The tension was ripped open by the scream of a woman. It was Alamelu who had gone crazy. Strange sounds rose from her throat as she flung out her arms and beat at a youth, crouching under the glare of the hostile and indifferent sea of eyes. Appunni dragged her back and pushed her inside his house towards his wife.

Commotion broke out as the crowd grouped and regrouped like caged animals, restlessly waiting. Keshavan was mumbling again, "How can they widen the road; this area is disputed. It comes under the forest belt …"

"Yes, not for Varki and his cronies; to rob more trees and make more money … You know the cost of teak … Almost a lakh of rupees …"

No one laughed. The shadows thickened as the fear lumped into clumps of squat forms, thinning into a primitive waiting for the moment to arrive and explode at their nerves edge.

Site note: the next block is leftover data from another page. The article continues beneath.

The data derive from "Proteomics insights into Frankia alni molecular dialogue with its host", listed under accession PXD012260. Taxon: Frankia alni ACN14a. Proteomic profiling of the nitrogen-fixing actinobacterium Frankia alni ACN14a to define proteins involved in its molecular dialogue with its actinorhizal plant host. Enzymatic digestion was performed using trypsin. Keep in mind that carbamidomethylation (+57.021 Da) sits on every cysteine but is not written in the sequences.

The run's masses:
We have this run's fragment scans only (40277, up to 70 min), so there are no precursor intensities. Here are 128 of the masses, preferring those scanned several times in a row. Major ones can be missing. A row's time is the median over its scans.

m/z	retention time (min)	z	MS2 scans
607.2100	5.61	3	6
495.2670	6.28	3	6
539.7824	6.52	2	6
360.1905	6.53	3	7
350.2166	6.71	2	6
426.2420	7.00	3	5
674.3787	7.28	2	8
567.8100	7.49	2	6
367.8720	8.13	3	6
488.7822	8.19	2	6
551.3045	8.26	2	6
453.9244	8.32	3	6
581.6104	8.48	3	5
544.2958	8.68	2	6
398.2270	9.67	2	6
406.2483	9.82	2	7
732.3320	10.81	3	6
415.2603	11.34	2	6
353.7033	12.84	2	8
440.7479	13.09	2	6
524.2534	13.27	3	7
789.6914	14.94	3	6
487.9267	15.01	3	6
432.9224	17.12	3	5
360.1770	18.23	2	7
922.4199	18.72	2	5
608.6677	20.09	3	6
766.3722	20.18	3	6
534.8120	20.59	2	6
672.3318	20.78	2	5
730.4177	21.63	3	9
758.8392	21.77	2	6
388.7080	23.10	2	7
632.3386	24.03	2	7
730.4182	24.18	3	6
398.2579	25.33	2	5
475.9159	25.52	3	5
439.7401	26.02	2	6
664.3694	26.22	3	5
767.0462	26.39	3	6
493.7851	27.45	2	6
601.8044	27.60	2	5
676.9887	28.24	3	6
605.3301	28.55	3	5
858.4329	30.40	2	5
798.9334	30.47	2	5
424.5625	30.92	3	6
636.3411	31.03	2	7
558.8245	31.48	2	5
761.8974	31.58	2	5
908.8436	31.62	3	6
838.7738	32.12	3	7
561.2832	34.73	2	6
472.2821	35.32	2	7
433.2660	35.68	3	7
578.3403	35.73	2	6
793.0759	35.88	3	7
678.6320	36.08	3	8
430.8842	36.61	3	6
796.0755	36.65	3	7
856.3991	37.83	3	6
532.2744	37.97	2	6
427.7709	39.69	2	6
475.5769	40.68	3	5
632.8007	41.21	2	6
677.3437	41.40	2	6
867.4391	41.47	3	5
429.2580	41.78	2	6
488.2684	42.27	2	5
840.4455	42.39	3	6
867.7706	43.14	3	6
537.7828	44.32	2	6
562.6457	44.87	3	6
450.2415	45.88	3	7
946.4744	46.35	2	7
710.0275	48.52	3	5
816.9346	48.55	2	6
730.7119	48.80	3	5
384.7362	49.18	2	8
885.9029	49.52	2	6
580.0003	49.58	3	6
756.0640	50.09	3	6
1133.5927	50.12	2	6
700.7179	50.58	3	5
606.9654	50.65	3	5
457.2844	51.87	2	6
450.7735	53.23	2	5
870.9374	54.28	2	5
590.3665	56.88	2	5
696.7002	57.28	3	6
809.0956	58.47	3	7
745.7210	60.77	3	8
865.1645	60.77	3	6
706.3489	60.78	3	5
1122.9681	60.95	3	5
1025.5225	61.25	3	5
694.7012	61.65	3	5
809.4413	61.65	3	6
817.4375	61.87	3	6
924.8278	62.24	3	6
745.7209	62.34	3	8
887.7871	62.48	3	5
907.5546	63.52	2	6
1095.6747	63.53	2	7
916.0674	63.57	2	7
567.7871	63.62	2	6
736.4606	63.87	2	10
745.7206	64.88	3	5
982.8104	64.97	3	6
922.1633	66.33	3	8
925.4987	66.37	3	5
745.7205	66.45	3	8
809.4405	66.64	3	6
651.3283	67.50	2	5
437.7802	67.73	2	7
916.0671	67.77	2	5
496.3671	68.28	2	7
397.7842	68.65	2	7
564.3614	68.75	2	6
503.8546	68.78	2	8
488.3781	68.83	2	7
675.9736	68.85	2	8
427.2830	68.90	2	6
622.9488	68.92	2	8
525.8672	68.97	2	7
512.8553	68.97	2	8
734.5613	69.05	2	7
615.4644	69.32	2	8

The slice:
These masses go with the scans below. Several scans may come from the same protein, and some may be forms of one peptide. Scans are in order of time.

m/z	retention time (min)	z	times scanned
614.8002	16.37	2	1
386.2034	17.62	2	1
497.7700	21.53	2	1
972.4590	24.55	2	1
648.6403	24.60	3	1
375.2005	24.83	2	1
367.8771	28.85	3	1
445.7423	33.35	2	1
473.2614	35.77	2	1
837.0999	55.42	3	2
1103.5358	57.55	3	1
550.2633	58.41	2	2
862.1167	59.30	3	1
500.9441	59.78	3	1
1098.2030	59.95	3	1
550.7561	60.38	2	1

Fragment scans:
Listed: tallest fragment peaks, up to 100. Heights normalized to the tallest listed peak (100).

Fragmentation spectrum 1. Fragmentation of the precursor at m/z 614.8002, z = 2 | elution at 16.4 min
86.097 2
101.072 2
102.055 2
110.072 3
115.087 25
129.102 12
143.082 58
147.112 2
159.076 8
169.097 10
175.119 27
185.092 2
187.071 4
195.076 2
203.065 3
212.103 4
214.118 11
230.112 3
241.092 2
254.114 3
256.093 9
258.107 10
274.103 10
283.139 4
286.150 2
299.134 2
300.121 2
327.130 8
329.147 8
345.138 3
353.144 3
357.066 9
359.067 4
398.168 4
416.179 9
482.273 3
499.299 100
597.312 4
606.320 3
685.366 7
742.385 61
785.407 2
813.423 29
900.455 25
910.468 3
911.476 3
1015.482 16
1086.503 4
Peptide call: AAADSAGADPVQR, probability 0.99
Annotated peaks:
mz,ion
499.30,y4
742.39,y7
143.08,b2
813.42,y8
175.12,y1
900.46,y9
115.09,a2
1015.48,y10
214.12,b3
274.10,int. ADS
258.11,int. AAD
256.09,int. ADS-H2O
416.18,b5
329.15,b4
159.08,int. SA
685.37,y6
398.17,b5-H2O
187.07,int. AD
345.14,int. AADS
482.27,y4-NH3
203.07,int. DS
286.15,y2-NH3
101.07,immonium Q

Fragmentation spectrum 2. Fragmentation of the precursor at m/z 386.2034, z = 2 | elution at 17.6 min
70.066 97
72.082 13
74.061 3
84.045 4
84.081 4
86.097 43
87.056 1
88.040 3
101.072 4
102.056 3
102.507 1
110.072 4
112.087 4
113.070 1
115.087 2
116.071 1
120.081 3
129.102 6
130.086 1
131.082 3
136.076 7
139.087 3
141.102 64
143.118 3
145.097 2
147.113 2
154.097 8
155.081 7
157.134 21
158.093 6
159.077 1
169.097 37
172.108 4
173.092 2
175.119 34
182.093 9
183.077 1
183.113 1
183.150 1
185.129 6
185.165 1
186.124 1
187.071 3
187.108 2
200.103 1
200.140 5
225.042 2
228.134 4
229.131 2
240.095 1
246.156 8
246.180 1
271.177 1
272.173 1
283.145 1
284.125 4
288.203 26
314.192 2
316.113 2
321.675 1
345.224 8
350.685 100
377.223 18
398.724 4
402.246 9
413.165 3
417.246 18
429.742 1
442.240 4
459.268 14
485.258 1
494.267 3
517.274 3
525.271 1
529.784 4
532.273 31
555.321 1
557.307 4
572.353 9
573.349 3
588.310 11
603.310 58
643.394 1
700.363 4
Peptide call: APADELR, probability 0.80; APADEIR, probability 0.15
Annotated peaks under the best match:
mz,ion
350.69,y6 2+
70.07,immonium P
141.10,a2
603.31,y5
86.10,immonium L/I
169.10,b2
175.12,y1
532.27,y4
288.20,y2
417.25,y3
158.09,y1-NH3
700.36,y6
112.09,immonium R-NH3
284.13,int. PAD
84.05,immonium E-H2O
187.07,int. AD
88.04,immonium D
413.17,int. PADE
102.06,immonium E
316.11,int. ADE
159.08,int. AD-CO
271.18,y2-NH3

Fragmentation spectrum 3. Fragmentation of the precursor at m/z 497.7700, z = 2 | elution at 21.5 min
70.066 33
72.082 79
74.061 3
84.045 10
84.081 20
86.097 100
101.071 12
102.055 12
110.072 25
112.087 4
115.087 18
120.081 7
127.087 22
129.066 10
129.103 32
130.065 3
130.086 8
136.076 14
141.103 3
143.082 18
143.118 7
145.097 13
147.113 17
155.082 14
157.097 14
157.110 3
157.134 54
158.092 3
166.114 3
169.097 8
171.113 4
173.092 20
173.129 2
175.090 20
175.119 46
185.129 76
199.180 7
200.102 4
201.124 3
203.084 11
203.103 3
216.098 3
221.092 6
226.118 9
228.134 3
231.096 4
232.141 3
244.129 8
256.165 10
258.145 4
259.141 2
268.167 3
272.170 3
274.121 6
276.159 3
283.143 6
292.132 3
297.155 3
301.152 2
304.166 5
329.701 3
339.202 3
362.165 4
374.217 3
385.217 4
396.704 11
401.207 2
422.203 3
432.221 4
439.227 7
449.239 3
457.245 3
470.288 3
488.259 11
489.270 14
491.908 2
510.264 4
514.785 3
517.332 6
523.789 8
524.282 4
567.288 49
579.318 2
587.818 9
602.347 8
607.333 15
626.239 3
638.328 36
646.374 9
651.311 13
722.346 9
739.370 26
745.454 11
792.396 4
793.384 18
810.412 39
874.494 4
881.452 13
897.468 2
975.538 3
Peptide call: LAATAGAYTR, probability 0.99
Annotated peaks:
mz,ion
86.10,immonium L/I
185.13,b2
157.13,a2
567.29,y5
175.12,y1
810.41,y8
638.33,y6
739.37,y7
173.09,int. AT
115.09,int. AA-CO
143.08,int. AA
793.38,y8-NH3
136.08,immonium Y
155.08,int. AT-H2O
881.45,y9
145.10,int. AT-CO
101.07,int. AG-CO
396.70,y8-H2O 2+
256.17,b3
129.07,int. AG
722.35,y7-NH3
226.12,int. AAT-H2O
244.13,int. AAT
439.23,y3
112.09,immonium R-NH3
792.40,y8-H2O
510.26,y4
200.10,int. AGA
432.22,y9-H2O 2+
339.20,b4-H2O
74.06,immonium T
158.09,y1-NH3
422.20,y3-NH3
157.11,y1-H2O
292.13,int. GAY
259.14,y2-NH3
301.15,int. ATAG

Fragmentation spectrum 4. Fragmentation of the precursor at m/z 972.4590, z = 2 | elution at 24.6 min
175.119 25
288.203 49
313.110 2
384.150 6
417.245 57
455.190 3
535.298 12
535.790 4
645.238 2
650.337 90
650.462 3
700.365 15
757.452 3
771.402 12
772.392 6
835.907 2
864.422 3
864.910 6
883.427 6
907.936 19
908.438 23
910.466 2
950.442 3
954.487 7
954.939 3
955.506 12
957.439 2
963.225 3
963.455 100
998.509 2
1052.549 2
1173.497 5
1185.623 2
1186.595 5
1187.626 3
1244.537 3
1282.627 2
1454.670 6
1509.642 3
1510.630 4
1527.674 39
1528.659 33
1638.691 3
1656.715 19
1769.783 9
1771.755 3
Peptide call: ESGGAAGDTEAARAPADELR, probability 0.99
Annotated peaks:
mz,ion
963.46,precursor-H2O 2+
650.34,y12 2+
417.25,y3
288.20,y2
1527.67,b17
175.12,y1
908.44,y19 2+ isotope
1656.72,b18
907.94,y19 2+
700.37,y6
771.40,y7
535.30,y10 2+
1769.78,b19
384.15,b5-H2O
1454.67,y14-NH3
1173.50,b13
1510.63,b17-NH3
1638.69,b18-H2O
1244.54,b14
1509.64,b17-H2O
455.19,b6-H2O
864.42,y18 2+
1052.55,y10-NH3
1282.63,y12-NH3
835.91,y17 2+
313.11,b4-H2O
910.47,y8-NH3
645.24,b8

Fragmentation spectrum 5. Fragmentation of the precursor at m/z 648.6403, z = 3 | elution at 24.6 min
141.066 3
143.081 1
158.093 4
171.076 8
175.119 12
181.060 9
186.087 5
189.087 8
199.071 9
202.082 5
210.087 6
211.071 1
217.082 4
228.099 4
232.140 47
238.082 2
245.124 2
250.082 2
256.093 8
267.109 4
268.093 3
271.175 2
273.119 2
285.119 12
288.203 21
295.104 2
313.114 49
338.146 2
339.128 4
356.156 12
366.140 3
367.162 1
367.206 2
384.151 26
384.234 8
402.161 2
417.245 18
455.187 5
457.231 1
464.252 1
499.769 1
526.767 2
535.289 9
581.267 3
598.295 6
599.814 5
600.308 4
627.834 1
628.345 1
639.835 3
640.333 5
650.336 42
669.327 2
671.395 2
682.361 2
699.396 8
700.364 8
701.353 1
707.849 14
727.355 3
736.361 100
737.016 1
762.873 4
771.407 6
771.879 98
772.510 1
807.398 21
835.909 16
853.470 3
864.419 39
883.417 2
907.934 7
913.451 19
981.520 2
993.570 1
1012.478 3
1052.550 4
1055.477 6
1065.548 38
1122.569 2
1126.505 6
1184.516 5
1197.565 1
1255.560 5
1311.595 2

The sudden sharp cry of another woman rose, "I know my son won't come back. Malakha won't bring him back. In the morning I called him back. I shouldn't have done it. He was so angry. I killed him …" Sheer superstition strangled the breath as people were splayed on the wall of waiting.

Hysterically she said, "He told me, don't you want me to come back? Why do you call back when I am starting my new job?" her wails ripping open the night.

Like puppets their hearts swung between primitive fear and superstition, their minds wavering on the edge of living.

"Appu, I can hear the sound again. This must be the Malakha. It is my daughter; she will be here now…" Abdul's faint voice carried the thread of hope. The names of their respective gods and prayers coloured the return, awaiting their loved ones.

*Malakha — angel (in Malayalam)
**Kavala — junction (in Malayalam)

Website © Cha: An Asian Literary Journal 2007-2018
ISSN 1999-5032
All poems, stories and other contributions copyright to their respective authors unless otherwise noted.